Go somewhere? Alone?
“So, I just heard that Steve Almond is teaching a class in Maine this summer,” I said to Nick, my husband.
Almond is a favorite author of mine. Maine just happens to be where we travel every summer to visit Nick’s parents.
“Oh yeah?” said Nick. “You should totally go.”
“Really?” I said. This was, of course, exactly what I wanted to hear — there was no way I was going to give myself permission to do such a self-indulgent, impractical thing. Of course, I tried to talk him out of it.
“I don’t think it’s such a good idea,” I argued. “I totally can’t afford it. Plus, who am I kidding? A creative writing class? I should just stay home and take a webinar about how to rebrand myself as a social media marketer or something.”
“Come on, Shannon,” said Nick. “Just sign up for the class.”
The truth is, I love traveling solo. Many of my favorite traveling memories are from trips when I was all alone. But now that I have kids, traveling alone not only seems self-indulgent: It also seems … almost wrong.
Because traveling with the kids is great! There’s no denying that our trips to the Boundary Waters, the National Mustard Museum and the site of Laura Ingalls’ dugout home on the banks of Plum Creek were better because Lydia and Felix were along.
And I also love traveling with Nick. Before we had kids, we traveled as much as we could — Vietnam, Micronesia, a bike trip down Highway 1 in California and more. Ever since the kids were born, our just-the-two-of-us trips have become more modest in scale. But they’re no less important.
Torn, I tried to remember the last time I’d been truly alone. I recalled a two-day business trip I took back when I was pregnant with Felix. That was it. That was six years ago.
I signed up for the class.
When one is accustomed to suffering the indignities of air travel with young children in tow, heading to the airport alone is like a vacation in itself. The morning of my flight, my family dropped me off painfully early at Terminal 1.
Of course, it was a Kafkaesque nightmare in there. The Soviet-style line to the one open checkpoint extended across at least half the terminal. I suffered mild anxiety — if I missed my flight to Boston, I’d miss the bus to Maine and probably the first day of class — but the situation didn’t have the “end of the world” feeling that comes when you’ve got exhausted, squirming children in tow.
Once on the plane, I luxuriated in the uncomplicated reality of it all. Which of my four books would I read first? Should I put my phone on airplane mode now or wait a few minutes?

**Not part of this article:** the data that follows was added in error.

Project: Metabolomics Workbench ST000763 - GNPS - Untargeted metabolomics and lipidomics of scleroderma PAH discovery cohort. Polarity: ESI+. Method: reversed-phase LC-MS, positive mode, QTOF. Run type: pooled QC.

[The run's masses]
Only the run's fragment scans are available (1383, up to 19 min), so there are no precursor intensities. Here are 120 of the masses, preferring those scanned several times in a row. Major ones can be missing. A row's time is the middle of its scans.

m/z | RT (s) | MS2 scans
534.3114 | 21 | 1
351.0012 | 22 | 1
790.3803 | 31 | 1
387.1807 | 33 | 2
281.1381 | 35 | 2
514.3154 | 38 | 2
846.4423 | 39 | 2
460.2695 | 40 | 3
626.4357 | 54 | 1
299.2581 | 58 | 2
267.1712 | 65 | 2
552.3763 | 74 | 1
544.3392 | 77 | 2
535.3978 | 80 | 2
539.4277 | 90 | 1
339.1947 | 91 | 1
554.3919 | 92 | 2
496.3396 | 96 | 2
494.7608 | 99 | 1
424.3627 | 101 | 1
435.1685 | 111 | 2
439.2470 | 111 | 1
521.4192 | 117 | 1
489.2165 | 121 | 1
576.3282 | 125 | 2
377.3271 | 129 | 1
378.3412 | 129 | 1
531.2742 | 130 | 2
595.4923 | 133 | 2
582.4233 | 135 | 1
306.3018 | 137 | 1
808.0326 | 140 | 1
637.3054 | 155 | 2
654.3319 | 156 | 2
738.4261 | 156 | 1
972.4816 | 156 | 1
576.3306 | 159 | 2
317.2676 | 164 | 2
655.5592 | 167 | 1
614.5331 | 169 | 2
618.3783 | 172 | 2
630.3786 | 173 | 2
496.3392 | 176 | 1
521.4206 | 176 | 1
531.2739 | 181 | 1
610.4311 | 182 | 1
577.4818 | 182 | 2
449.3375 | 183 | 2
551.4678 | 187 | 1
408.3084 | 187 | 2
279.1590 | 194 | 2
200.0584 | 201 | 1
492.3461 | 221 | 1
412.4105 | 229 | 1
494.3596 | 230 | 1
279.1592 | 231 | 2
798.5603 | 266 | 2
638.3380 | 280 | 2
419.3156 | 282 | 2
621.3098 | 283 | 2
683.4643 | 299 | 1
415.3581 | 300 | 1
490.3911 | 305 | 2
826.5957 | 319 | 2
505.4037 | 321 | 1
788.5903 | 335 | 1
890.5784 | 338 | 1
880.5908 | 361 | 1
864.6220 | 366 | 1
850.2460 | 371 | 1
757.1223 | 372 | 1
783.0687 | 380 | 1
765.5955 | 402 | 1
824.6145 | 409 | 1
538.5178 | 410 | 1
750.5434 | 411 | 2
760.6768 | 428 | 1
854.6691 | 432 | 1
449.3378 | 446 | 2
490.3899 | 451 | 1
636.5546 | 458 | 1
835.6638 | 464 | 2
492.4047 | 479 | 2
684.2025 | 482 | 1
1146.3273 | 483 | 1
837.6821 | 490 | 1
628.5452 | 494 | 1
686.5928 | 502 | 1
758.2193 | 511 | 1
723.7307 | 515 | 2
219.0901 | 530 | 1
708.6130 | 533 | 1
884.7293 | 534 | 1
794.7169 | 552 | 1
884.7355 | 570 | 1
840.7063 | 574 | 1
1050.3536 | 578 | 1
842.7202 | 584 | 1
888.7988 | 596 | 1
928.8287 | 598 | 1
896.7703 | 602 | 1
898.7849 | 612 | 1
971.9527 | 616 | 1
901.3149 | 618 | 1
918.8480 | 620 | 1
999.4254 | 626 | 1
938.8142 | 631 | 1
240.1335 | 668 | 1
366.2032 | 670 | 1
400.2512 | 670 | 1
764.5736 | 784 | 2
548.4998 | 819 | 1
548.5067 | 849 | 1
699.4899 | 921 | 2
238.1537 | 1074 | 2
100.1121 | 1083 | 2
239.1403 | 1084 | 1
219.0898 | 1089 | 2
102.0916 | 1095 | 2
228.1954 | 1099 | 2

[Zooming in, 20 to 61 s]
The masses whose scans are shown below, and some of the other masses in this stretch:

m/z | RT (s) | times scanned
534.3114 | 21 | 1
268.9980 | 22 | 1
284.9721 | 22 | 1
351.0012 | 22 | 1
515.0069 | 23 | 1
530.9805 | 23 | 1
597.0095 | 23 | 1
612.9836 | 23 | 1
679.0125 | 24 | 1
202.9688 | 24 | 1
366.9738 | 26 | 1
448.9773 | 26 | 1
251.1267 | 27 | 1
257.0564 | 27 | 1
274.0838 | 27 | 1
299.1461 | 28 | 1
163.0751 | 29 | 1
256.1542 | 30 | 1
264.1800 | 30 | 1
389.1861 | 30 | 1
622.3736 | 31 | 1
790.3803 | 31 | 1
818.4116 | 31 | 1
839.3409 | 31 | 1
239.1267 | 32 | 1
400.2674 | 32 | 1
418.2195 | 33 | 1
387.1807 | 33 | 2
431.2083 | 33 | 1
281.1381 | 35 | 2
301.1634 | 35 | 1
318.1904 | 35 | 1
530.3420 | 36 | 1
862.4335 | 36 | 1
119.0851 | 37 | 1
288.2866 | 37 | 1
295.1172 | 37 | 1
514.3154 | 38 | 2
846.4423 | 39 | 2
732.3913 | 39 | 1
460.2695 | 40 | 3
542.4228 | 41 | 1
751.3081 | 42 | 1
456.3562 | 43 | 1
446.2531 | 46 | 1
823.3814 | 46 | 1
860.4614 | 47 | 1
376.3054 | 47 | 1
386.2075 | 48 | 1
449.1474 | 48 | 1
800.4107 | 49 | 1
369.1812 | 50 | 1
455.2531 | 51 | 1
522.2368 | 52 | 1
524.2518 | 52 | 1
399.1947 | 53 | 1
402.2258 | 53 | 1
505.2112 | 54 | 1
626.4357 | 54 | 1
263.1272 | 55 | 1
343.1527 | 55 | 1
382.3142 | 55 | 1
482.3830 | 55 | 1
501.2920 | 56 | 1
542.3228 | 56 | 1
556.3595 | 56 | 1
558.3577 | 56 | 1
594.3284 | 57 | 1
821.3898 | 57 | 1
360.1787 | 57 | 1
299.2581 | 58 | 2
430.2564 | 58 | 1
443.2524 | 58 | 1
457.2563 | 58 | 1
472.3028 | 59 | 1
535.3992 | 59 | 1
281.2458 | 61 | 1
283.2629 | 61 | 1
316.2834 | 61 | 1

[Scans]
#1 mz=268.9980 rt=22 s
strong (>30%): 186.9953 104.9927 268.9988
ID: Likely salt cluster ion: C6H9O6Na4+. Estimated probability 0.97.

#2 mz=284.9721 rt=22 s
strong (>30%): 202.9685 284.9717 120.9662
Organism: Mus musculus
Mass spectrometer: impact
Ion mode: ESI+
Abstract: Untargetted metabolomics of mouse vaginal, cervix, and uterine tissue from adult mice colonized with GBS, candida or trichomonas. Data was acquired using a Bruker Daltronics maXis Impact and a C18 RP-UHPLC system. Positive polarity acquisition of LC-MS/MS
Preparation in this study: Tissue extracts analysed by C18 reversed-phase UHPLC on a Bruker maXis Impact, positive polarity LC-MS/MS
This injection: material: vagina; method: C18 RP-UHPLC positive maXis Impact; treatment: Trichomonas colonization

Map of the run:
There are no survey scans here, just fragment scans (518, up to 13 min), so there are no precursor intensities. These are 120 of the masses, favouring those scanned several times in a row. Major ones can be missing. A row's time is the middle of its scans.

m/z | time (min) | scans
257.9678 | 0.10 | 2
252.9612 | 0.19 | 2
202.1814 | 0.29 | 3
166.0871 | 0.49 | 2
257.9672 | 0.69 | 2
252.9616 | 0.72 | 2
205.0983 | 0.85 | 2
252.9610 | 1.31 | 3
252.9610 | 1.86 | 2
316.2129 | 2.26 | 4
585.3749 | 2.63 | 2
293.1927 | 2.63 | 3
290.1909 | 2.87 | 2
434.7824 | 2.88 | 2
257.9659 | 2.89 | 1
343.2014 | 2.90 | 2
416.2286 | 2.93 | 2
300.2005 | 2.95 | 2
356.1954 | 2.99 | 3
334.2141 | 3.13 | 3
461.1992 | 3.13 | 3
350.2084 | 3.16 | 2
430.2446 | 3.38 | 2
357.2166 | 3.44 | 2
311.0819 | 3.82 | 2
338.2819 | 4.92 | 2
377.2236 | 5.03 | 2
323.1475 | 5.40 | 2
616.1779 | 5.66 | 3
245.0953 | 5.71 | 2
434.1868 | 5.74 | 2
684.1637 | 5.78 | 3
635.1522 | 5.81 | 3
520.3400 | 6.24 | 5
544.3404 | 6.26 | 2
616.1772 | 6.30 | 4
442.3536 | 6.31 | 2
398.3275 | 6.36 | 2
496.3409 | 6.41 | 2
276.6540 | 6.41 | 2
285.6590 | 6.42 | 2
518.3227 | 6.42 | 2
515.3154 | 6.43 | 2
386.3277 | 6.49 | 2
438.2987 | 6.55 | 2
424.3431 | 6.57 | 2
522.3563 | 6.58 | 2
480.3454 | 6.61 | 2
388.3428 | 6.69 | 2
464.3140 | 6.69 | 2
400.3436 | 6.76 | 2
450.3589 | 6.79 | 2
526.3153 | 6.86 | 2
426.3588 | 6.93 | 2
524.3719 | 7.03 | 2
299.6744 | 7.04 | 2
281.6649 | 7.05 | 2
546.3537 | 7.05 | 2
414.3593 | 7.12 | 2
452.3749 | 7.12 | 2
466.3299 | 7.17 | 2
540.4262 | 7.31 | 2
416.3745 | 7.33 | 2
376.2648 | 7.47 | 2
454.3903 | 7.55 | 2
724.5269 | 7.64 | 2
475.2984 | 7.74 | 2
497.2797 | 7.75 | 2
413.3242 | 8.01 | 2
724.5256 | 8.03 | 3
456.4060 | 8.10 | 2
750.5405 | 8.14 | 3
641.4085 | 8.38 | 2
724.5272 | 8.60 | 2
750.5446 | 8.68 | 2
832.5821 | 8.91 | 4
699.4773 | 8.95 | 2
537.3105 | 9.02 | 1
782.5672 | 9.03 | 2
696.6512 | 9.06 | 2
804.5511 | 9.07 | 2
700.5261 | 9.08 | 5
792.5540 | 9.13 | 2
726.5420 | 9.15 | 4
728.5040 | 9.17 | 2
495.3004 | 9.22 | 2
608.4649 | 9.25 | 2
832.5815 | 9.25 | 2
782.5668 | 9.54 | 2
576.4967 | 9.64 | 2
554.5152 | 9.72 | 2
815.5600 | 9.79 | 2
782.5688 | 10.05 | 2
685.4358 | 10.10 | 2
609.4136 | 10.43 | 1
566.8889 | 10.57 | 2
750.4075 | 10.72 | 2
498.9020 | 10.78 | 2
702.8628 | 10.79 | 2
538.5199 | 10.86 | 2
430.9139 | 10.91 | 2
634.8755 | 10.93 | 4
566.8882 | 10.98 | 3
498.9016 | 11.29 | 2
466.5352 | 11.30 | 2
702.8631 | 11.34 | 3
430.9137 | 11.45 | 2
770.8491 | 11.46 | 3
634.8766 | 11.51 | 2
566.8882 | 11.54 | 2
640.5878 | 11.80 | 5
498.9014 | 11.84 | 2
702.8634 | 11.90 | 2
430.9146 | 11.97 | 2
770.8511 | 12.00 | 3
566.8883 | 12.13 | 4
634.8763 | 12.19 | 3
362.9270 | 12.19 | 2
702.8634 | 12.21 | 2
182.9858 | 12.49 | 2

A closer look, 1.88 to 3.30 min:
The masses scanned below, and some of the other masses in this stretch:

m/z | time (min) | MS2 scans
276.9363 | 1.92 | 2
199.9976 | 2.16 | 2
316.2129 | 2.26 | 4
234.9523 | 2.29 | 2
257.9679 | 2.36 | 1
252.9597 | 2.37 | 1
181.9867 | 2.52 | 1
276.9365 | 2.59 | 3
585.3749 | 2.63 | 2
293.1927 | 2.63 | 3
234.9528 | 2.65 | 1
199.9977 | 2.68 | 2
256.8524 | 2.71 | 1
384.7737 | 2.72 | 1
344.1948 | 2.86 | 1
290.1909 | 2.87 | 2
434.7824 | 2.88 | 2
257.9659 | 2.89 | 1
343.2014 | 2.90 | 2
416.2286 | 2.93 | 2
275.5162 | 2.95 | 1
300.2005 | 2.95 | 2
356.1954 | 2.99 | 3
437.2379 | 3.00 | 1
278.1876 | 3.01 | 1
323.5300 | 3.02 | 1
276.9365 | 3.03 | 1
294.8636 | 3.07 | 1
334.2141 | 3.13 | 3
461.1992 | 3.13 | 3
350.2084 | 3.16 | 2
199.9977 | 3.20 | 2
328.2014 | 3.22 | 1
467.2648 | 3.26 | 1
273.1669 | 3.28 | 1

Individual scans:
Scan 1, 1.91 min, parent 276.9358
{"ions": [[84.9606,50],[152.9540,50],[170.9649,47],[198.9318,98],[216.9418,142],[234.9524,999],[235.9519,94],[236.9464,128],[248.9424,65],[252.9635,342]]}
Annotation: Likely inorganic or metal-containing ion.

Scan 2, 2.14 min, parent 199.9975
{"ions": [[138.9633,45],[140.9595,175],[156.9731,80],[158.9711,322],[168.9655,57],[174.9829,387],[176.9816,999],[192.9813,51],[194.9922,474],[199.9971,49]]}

Some eight hours later, I finally made it to Rockport, a picturesque town on the coast and home to the Maine Media Workshops, where I’d be taking the class for the next five days.
I met my classmates that evening — all women, incidentally, ranging in age from just-out-of-college to well-into-retirement. After the initial introductions, I realized that apart from the instructor — a mother of three young children — I was the only student with kids at home.
Either they didn’t have them yet, weren’t ever going to or the kids were grown.
It made me kind of sad: Where were my contemporaries? My fellow mother-writers making an investment in their creative development?
Then I remembered that it had been six years since I’d done anything alone and on my own terms.
Just do it — really
I guess what I want to say to my fellow mothers is this: Whatever it is you’ve been wanting to do — visiting your friend in London, perhaps, or going to Costa Rica to do lots of yoga, say, or maybe just renting a hotel room on 494 and watching YouTube for a night or two — please, consider just doing it.
It might seem like you don’t have the time or money. However, I can almost guarantee that something unpleasant will come along soon enough (a medical catastrophe? a plumbing nightmare?) for which you also won’t have the time or money.
The least you can do is “waste” your time and money right now on something you actually enjoy.
Shannon Keough lives in St. Paul with her husband and two children. Send questions or comments to firstname.lastname@example.org.